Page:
Elizabeth Lee said she wanted to embrace the best parts of a fast-food eatery – the price and speed – and leave the burgers, fries and milkshakes behind. “This concept has been on my mind for 16 years,” Lee said.

Customers at Fitopia step up to the counter and build their own bowls, salads or wraps with a base of white or brown rice or quinoa, a protein of their choice and one of four vegetable and dressing blends: classic, Southwestern, Thai or Mediterranean. Fresh fruit smoothies, breakfast options and soups are also available, as are snack-sized cups filled with veggies, fruit or protein like grilled chicken and black beans.

Lee said they hope their concept catches on quickly; the couple already has their eyes on expansion. “We want to be able to turn Fitopia into a chain that will be featured on every street corner,” Lee said. “Hopefully mothers will eventually be able to take their kids through a Fitopia drive thru.”

Fitopia will be open Monday through Saturday from 8 a.m. to 9 p.m. and Sunday from 10 a.m. to 6 p.m.

Tweet Beat: The week’s top tweets from #STL foodies

Friday, September 30th, 2016

Think you should be on this list? Prove it. Tweet and tag @SauceMag.

Sneak Peek: The Sliced Pint in downtown St. Louis

Friday, September 30th, 2016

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The Sliced Pint opens doors for pizza and beer lovers today, Sept. 30. As The Scoop reported in June, the 4,300-square-foot restaurant is located next-door to City Museum at 1511 Washington Ave., downtown. Owners Amy and Amrit Gill are developers who also own Restoration St. Louis, as well as O’Shays Pub in The Grove, Holiday Inn Route 66 and several others in Iowa.

Create your own pie with four kinds of crust (including a signature T-Rav stuffed crust option), or choose from 13 specialty and signature pizzas like the Philly cheesesteak-inspired The Wonder Years or the St. Louis-centric pork steak pizza called The Urge.

The beer list has a local focus with 80 options from breweries like Old Bakery, Urban Chestnut and 4 Hands, 36 of which are available on tap. Indulgent fried appetizers, sandwiches and a handful of salads are also available at the pizza-and-beer themed restaurant.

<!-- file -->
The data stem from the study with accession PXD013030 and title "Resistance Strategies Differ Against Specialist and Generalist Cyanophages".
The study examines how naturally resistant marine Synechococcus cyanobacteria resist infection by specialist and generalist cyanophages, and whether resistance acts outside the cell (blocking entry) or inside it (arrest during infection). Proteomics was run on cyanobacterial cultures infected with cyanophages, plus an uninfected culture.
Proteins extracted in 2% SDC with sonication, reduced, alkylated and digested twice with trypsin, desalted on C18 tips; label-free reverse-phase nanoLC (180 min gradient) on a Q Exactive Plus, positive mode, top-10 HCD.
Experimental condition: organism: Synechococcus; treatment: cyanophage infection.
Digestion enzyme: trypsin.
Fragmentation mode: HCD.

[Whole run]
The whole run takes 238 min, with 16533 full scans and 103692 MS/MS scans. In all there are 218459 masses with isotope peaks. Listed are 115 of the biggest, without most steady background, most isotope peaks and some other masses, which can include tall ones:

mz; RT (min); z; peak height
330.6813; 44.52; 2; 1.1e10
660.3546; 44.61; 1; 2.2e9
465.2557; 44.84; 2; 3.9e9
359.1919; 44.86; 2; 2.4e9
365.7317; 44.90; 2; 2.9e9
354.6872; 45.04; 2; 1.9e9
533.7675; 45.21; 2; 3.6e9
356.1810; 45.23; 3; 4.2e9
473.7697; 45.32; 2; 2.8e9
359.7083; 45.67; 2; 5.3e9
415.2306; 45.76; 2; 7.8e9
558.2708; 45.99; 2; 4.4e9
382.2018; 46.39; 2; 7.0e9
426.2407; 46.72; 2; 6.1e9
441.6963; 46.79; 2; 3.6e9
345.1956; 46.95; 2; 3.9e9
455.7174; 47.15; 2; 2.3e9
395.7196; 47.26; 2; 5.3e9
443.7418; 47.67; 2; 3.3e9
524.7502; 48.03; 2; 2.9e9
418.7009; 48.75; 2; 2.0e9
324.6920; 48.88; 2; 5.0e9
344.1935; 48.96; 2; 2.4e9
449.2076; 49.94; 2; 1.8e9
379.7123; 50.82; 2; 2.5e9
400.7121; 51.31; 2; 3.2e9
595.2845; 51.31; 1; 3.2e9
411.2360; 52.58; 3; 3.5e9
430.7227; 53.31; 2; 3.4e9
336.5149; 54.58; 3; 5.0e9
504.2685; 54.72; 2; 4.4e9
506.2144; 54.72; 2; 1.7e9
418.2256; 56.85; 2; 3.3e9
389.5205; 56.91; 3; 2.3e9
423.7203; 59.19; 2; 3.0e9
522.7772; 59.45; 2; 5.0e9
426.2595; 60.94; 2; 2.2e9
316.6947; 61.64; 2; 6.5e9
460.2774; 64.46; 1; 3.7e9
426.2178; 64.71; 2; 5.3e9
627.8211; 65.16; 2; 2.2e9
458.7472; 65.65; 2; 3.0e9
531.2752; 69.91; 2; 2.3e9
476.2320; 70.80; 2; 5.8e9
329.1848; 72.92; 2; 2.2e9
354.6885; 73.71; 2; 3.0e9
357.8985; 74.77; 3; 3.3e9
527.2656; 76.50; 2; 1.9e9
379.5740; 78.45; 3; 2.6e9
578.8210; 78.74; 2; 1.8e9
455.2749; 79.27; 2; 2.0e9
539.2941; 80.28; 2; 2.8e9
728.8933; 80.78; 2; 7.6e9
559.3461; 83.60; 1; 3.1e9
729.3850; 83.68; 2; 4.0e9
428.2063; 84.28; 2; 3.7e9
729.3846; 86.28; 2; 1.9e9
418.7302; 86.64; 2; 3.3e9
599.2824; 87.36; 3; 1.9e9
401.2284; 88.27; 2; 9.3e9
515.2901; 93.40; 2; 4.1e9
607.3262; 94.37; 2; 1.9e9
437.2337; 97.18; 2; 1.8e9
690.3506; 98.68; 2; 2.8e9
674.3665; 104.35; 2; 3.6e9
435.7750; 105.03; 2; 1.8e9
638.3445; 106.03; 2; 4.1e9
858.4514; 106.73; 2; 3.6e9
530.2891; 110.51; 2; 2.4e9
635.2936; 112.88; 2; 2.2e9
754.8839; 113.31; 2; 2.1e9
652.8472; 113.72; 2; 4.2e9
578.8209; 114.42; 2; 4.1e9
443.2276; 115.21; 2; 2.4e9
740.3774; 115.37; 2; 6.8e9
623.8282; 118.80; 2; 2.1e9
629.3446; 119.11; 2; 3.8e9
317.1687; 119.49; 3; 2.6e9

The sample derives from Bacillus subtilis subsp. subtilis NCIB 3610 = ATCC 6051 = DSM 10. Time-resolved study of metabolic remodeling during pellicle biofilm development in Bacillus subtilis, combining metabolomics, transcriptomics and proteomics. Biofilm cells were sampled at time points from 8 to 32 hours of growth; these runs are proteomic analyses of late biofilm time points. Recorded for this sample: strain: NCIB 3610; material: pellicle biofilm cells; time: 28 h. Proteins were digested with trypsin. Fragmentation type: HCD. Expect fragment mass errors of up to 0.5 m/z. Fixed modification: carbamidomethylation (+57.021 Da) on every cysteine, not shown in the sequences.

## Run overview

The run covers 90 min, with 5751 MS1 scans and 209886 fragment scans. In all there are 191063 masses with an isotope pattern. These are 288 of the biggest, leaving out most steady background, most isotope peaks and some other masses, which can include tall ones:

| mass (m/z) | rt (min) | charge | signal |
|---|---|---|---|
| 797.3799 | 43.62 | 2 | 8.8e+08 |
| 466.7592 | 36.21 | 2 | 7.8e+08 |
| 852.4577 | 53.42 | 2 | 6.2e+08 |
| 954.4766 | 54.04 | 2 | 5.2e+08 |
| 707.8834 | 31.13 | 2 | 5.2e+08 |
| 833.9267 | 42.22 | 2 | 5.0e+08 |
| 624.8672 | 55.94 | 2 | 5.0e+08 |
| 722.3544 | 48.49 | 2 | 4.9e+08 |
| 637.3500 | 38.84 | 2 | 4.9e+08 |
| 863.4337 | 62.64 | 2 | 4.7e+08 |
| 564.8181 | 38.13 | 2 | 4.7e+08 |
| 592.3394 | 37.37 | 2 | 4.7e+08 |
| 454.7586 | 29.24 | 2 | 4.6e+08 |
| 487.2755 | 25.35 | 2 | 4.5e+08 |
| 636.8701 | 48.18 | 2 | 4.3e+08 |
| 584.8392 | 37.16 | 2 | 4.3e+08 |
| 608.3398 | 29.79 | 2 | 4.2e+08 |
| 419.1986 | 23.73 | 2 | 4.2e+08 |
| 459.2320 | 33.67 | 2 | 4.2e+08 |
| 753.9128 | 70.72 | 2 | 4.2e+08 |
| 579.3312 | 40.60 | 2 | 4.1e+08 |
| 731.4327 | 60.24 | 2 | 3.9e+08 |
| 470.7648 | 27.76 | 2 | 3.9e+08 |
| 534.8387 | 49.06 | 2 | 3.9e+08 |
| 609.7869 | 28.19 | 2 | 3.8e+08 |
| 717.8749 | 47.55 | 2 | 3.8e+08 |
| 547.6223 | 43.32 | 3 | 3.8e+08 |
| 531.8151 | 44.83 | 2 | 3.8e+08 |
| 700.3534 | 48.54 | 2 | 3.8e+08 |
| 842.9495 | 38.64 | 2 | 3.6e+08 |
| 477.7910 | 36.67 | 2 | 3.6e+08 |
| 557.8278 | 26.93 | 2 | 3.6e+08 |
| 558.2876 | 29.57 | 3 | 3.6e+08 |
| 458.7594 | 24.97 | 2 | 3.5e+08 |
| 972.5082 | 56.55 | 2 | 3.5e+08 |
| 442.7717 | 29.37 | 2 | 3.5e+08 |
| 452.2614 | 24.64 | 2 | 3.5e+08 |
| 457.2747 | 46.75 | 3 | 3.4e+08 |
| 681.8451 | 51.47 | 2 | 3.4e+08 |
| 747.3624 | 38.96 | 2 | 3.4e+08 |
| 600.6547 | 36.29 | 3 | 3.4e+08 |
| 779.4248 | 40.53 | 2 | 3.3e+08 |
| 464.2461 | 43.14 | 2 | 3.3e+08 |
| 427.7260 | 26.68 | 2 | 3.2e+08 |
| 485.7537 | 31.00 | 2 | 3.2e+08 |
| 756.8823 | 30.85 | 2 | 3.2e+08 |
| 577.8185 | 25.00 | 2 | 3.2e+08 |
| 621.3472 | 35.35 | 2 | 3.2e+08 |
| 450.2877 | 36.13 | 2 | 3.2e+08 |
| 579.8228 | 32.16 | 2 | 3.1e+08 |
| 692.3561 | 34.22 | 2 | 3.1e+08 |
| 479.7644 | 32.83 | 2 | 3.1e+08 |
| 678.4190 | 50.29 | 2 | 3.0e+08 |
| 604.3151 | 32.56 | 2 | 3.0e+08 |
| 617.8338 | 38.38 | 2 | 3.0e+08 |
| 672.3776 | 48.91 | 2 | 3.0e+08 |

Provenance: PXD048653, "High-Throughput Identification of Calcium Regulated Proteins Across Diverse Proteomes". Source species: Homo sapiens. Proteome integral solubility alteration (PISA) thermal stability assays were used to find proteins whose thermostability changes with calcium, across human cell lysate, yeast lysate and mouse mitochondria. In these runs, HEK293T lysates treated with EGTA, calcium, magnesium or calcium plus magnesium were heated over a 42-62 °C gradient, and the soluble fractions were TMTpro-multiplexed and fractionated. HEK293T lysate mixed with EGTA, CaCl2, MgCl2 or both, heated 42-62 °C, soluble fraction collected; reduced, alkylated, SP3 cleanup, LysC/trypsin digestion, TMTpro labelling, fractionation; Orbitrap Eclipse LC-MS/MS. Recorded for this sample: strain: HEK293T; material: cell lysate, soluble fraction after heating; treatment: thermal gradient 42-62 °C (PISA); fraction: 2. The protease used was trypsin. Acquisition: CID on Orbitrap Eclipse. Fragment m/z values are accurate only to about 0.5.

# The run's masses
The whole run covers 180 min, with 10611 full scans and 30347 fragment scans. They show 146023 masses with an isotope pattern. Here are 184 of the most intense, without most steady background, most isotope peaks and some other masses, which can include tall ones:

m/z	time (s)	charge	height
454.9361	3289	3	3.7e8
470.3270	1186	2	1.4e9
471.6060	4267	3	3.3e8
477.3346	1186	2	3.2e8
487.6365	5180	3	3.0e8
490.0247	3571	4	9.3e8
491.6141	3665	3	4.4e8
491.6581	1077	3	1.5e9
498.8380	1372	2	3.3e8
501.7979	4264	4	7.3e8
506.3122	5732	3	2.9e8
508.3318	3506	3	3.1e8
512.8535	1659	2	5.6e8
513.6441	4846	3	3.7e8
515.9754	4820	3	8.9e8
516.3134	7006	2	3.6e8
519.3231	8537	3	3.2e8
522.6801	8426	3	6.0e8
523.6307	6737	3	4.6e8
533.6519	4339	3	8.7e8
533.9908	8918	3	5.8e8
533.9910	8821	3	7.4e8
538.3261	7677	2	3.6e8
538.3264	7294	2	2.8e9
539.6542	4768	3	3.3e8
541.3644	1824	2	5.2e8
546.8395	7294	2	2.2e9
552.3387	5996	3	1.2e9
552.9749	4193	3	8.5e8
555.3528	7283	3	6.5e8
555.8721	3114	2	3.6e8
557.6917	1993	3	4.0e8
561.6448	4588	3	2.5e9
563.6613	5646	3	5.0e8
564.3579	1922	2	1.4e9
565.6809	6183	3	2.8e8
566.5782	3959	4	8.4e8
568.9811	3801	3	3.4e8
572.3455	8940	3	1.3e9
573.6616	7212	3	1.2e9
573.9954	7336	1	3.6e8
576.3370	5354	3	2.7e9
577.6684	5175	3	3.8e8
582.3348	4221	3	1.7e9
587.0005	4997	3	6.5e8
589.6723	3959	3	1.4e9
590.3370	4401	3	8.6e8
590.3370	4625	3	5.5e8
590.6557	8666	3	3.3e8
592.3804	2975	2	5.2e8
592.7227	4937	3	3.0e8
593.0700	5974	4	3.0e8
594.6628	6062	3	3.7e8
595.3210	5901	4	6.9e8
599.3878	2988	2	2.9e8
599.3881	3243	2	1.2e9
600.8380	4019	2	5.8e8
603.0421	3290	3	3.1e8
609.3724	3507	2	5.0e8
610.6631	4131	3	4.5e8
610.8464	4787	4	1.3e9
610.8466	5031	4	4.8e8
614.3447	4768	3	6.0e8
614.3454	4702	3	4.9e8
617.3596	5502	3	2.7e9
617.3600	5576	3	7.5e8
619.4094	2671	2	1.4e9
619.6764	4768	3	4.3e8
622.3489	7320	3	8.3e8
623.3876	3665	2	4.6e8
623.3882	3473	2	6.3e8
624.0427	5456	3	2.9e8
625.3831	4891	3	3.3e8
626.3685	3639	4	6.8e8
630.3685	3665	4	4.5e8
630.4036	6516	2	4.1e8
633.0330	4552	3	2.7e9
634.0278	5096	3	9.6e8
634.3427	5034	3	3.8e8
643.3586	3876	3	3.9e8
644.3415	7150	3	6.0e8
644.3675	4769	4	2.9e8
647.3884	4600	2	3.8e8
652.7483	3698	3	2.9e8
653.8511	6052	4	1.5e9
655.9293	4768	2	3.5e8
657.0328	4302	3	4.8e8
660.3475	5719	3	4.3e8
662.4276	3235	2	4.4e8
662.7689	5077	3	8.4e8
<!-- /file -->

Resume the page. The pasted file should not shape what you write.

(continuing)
The Sliced Pint will open this weekend (Fri., Sept. 30 to Sun., Oct. 2) from 5 p.m. to midnight before taking on regular hours: Sunday to Wednesday from 10:30 a.m. to midnight and Thursday to Saturday from 11:30 a.m. to midnight. Here’s a sneak peek of your next slice and pint downtown:

 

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-photos by Michelle Volansky 

Just Five: Shrimp and Scallion Noodles

Thursday, September 29th, 2016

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I will not be bested by an Asian noodle recipe with a list of 16 ingredients – not I! Ginger? Bah! Garlic? No need! A little soy sauce or tamari goes a long way toward delicious in this dish. A word of advice: grab the low-sodium soy sauce unless you want a salt bomb for dinner. Take it to the next level (and break the Just 5 rules) with a quick pickle: Mix thinly sliced cucumber and red onion with rice vinegar and pinch of salt. Let it rest while you prepare the noodles and sauce, then serve alongside the dish to complement the flavor and texture.

Shrimp and Scallion Noodles
2 servings as a entree, 4 to 6 servings as a side

8 oz. udon noodles
2 Tbsp. vegetable oil
2 bunches green onions, chopped into 2-inch pieces (green parts only)
½ cup tamari or low-sodium soy sauce
3 Tbsp. brown sugar
½ lb. small shrimp, peeled and deveined

•In a large pot of boiling salted water, cook the udon noodles until tender, 5 to 10 minutes. Drain, rinse with cold water and set aside.
• In a medium nonstick skillet, warm the oil over medium-high heat. Add the scallions and saute 2 to 3 minutes, until they start to brown and caramelize. Add the tamari and brown sugar and cook 2 minutes, stirring constantly. Add the shrimp and cook 2 to 3 minutes, until they are cooked through. Add the noodles and toss to combine.